Thursday, July 30, 2015

Highlands and Dales

Well, never say that I clutter the internet with posts when I’ve got nothing to blog about. It’s been almost a year since my last update, and for those who haven’t forgotten that I’m still alive, here is a fun little tour of the northern half of the United Kingdom for you.

I was lucky enough in July to participate in a conference at the University of Leeds, so I decided to make the most of my plane ticket and visit York, Lincoln, Edinburgh, the Scottish Highlands, and the Isle of Skye while I was in the neighborhood.

The Walter Scott Monument, Edinburgh (with half-assembled
Ferris wheel)
It occurs to me that these areas are some of the most highly touristed places in the United Kingdom, and Google Images will give you better pictures and Wikipedia will tell you way more about the history than I ever could. In fact, during my trip I often found myself thinking of a new word invented by John Koenig: “vemödalen”—the frustration of taking a picture and realizing that thousands of people have already taken the exact same shot. So I’ll post only a few unique-ish ones, leave the history to Wikipedia, and instead share a few thoughts on travel in a foreign country.

Now, having traveled in a fair number of foreign countries, I wasn’t particularly anxious about this trip, about 2/3 of which was done solo.  After all, they speak English in the UK, there are very few terrorists or dangerous animals, and they don’t tend to eat foods that will keep an American up at night with an upset stomach.  And all in all it was a very smooth and pleasant trip.  But you always run into “oddities” when you’re not at home, even when you’re in a place that doesn’t feel at all foreign.  Here are a few of the things that I didn’t expect to be different but were:

1. The sidewalks. The paving stones are never the same size in the UK as they are in America (I’ve noticed this in other countries too), and the curbs are usually much lower than ours. I’ve never seen a grass verge between sidewalk and curb outside of the US.

2. Road markings. I know the English drive on the left, but I encountered a lot of markings I never see at home. Some of them were useful, like the bendy arrows warning drivers that a passing zone is about to become a no-passing zone.  Others were more opaque, like this one that I saw all the time:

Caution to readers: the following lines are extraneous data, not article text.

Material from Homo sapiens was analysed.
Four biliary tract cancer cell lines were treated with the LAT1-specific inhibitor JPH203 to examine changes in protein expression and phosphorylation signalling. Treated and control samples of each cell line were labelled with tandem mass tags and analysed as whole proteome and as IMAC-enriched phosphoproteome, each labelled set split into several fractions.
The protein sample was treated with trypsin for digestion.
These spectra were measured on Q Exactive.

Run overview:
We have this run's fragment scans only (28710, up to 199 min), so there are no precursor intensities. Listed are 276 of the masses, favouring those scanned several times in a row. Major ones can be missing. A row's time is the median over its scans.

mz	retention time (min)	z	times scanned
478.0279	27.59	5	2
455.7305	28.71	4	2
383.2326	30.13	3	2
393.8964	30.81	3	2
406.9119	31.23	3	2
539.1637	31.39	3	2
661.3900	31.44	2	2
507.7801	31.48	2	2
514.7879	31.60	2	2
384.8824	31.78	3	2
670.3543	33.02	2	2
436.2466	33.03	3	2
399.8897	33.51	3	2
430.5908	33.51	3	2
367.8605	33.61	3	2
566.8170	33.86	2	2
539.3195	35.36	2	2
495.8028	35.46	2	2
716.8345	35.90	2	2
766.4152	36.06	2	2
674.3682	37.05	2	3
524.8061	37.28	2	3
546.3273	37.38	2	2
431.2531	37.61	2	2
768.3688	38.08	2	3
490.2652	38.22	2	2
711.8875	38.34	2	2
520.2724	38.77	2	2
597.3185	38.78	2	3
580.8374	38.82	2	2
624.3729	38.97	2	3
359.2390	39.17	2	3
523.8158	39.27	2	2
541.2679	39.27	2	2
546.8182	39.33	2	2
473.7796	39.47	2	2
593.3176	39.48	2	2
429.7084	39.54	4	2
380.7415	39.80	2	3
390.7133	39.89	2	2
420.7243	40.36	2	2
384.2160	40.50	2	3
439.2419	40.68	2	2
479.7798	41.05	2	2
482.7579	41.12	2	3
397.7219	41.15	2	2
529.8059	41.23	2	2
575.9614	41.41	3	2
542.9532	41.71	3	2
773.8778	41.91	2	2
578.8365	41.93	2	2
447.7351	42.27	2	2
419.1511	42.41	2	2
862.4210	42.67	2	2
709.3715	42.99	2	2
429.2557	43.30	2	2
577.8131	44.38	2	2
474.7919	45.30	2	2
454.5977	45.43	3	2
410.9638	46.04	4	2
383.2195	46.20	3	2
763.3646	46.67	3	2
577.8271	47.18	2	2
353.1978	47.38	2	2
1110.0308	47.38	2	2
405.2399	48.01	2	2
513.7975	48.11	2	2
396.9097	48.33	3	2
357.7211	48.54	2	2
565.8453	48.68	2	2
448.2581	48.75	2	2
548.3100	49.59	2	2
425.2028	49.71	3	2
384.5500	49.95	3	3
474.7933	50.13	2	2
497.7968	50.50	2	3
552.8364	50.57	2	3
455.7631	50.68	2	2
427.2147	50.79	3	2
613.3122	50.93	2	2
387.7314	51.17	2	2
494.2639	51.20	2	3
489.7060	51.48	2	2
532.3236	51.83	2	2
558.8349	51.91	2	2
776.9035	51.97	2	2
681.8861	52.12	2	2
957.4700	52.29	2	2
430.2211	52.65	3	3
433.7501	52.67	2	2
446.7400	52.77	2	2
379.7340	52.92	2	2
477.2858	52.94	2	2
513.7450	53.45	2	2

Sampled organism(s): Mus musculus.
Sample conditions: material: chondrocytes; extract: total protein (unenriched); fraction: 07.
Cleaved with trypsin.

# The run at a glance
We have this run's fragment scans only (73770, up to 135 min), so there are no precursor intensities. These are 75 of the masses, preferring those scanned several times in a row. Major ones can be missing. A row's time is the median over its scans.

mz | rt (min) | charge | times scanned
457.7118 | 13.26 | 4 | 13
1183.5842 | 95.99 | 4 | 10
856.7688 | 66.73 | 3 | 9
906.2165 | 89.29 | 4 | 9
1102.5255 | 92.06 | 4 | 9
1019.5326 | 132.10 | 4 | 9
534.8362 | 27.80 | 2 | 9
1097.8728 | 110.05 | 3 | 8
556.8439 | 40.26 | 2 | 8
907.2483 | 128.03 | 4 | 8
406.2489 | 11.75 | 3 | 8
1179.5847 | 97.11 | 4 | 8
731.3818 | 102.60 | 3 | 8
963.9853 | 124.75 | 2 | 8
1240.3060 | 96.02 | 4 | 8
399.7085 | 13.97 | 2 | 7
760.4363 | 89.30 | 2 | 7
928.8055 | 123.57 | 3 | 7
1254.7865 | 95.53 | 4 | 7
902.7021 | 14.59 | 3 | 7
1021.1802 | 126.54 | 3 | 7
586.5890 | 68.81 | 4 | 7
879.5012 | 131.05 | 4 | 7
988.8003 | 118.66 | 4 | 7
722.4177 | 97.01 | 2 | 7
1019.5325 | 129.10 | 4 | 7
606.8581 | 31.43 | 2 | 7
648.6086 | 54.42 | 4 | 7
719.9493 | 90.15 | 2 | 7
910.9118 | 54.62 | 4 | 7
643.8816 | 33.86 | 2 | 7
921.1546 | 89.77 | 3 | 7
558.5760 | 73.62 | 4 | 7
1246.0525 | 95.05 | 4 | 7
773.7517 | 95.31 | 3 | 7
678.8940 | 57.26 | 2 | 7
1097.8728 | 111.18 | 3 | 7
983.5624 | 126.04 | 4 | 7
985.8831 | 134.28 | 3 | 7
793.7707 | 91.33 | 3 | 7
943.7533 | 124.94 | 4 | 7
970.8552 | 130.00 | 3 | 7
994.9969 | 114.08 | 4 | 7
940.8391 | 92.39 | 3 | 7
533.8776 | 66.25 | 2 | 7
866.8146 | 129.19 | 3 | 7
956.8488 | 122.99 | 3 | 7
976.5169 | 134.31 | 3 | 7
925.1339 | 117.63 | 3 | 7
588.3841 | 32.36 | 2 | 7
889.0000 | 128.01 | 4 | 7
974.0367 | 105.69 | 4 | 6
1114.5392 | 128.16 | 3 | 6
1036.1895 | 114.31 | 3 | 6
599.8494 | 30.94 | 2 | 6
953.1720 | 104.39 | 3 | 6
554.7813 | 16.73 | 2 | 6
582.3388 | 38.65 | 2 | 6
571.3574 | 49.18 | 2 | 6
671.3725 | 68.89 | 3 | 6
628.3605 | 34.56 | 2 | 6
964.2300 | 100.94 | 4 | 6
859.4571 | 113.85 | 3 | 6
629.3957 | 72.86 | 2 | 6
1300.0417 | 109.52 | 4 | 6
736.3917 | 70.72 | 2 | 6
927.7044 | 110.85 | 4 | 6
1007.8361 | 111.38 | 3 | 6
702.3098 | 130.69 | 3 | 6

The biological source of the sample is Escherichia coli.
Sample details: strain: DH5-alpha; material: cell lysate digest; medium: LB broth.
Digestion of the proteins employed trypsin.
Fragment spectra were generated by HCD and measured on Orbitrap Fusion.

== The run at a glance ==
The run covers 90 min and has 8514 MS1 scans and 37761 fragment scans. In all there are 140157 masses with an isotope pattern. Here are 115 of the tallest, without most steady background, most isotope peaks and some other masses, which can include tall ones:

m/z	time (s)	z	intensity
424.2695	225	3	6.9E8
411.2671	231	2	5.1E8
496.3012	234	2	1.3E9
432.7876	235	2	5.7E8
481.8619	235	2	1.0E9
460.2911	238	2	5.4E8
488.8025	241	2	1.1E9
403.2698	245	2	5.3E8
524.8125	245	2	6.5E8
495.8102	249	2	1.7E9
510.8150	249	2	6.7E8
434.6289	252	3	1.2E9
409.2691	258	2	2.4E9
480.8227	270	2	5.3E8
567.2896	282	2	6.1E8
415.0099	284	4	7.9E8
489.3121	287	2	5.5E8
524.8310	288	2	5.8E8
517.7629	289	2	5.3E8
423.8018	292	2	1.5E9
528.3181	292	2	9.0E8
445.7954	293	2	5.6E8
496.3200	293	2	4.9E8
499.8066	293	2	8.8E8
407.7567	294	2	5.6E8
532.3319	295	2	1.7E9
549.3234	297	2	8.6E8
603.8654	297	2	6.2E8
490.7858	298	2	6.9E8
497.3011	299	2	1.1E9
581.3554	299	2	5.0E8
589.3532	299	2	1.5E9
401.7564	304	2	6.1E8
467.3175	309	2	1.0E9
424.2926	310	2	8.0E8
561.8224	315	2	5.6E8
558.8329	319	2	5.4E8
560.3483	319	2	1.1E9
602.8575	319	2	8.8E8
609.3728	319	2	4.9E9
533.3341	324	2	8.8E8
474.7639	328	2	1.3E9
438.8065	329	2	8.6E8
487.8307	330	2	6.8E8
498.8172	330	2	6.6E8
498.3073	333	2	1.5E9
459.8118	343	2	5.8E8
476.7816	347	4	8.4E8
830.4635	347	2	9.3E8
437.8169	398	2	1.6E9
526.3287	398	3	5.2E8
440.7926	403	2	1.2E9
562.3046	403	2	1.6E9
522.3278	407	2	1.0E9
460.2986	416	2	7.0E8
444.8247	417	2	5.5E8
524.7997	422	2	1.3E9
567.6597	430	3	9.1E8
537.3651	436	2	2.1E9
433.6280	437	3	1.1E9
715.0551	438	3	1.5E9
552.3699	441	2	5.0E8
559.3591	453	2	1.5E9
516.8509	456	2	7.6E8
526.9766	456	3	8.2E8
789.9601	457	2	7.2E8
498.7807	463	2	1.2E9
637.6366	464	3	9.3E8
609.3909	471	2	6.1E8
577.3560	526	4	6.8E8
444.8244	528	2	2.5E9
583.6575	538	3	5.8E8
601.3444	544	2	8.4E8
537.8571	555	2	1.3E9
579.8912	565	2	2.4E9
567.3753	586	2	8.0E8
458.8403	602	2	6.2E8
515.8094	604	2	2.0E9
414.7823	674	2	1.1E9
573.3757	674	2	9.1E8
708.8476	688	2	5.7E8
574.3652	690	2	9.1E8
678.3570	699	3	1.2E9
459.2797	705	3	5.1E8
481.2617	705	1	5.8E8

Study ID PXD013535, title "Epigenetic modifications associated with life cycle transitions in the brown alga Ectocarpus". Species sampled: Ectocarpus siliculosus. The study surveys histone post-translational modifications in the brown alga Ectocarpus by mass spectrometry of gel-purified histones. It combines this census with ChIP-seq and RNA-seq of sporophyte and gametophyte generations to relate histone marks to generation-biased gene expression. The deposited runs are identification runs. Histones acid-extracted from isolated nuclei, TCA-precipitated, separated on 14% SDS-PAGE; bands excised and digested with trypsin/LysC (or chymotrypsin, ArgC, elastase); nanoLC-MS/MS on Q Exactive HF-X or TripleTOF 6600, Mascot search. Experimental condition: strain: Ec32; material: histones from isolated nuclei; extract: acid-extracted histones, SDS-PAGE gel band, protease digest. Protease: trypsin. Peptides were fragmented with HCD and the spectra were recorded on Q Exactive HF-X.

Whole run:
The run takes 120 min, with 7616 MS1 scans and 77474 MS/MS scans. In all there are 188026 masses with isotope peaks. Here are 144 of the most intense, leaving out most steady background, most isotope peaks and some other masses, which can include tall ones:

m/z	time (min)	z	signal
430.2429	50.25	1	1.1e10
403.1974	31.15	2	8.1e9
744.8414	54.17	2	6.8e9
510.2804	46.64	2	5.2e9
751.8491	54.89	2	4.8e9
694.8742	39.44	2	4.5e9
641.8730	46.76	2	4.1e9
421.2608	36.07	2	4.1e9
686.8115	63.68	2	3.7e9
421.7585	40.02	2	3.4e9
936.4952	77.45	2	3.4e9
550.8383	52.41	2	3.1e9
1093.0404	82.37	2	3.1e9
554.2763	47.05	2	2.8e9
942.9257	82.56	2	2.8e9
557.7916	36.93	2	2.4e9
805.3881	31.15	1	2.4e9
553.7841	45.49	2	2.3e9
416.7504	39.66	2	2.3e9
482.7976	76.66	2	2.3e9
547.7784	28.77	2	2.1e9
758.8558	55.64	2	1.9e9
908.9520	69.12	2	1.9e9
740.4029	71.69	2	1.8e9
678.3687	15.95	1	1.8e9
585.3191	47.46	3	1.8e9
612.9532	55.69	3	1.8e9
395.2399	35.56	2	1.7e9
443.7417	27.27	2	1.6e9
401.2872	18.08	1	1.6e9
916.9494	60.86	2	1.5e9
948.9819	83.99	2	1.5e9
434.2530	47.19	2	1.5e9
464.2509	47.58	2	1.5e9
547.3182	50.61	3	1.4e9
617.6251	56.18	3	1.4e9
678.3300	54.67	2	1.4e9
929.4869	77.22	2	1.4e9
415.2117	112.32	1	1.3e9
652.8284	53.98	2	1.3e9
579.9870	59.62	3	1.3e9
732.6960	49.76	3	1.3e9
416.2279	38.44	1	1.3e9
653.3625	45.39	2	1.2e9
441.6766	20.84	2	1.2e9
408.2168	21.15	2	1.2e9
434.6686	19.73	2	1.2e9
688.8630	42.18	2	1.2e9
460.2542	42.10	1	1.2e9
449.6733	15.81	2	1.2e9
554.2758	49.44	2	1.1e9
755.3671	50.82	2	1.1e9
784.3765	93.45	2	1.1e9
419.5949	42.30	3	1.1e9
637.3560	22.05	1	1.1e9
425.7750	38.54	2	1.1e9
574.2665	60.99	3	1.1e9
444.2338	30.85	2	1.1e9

I was told it meant “don’t ever stop here,” but I always saw it right before a stoplight. As far as I could tell, it meant “please drive in a zig-zag pattern.”

3. The showers. I could write a whole post just about the variety of showers I’ve encountered.  But just on this trip, I encountered ones that had no visible means to switch from tap to showerhead (there were, however, invisible means), ones that had no shower curtain (most disconcerting in a shared bathroom), ones without hot water (surely a malfunction?), and ones with the towel rack on the far side of the room.  To be fair, I’ve encountered that in American establishments too.  Who designs these things?

4. The toilets. Where I come from, if you don’t have enough water pressure to get the toilet paper down, you hold down the lever down until the paper gets sucked away. In the guesthouses where I stayed, if you did that, the thing wouldn’t flush at all. You have to give the lever one good plunge and then leave it alone. Naturally, I couldn’t figure this out for myself; the hostess had to come upstairs to show me, a grown woman with a graduate degree, how to flush a toilet. She thought I was an idiot but was kind enough not to say so.

5. The beds. This may be unique to guesthouses, but not a blessed one I stayed in had sheets on the bed. I like a nice duvet cover as much as the next person, but not in July!

6. People’s smell. Different soap, different perfumes, different lotion, different deodorant—or no deodorant, which actually isn’t a bad smell if the person showers every day.  In fact, if you stay long enough in a country to buy soap from a local shop, you, too, will start to notice a strange, distinctly not-home smell on your clothes and pillow.

A fried Mars Bar, Scottish specialty (or embarrassment,
depending on whom you ask)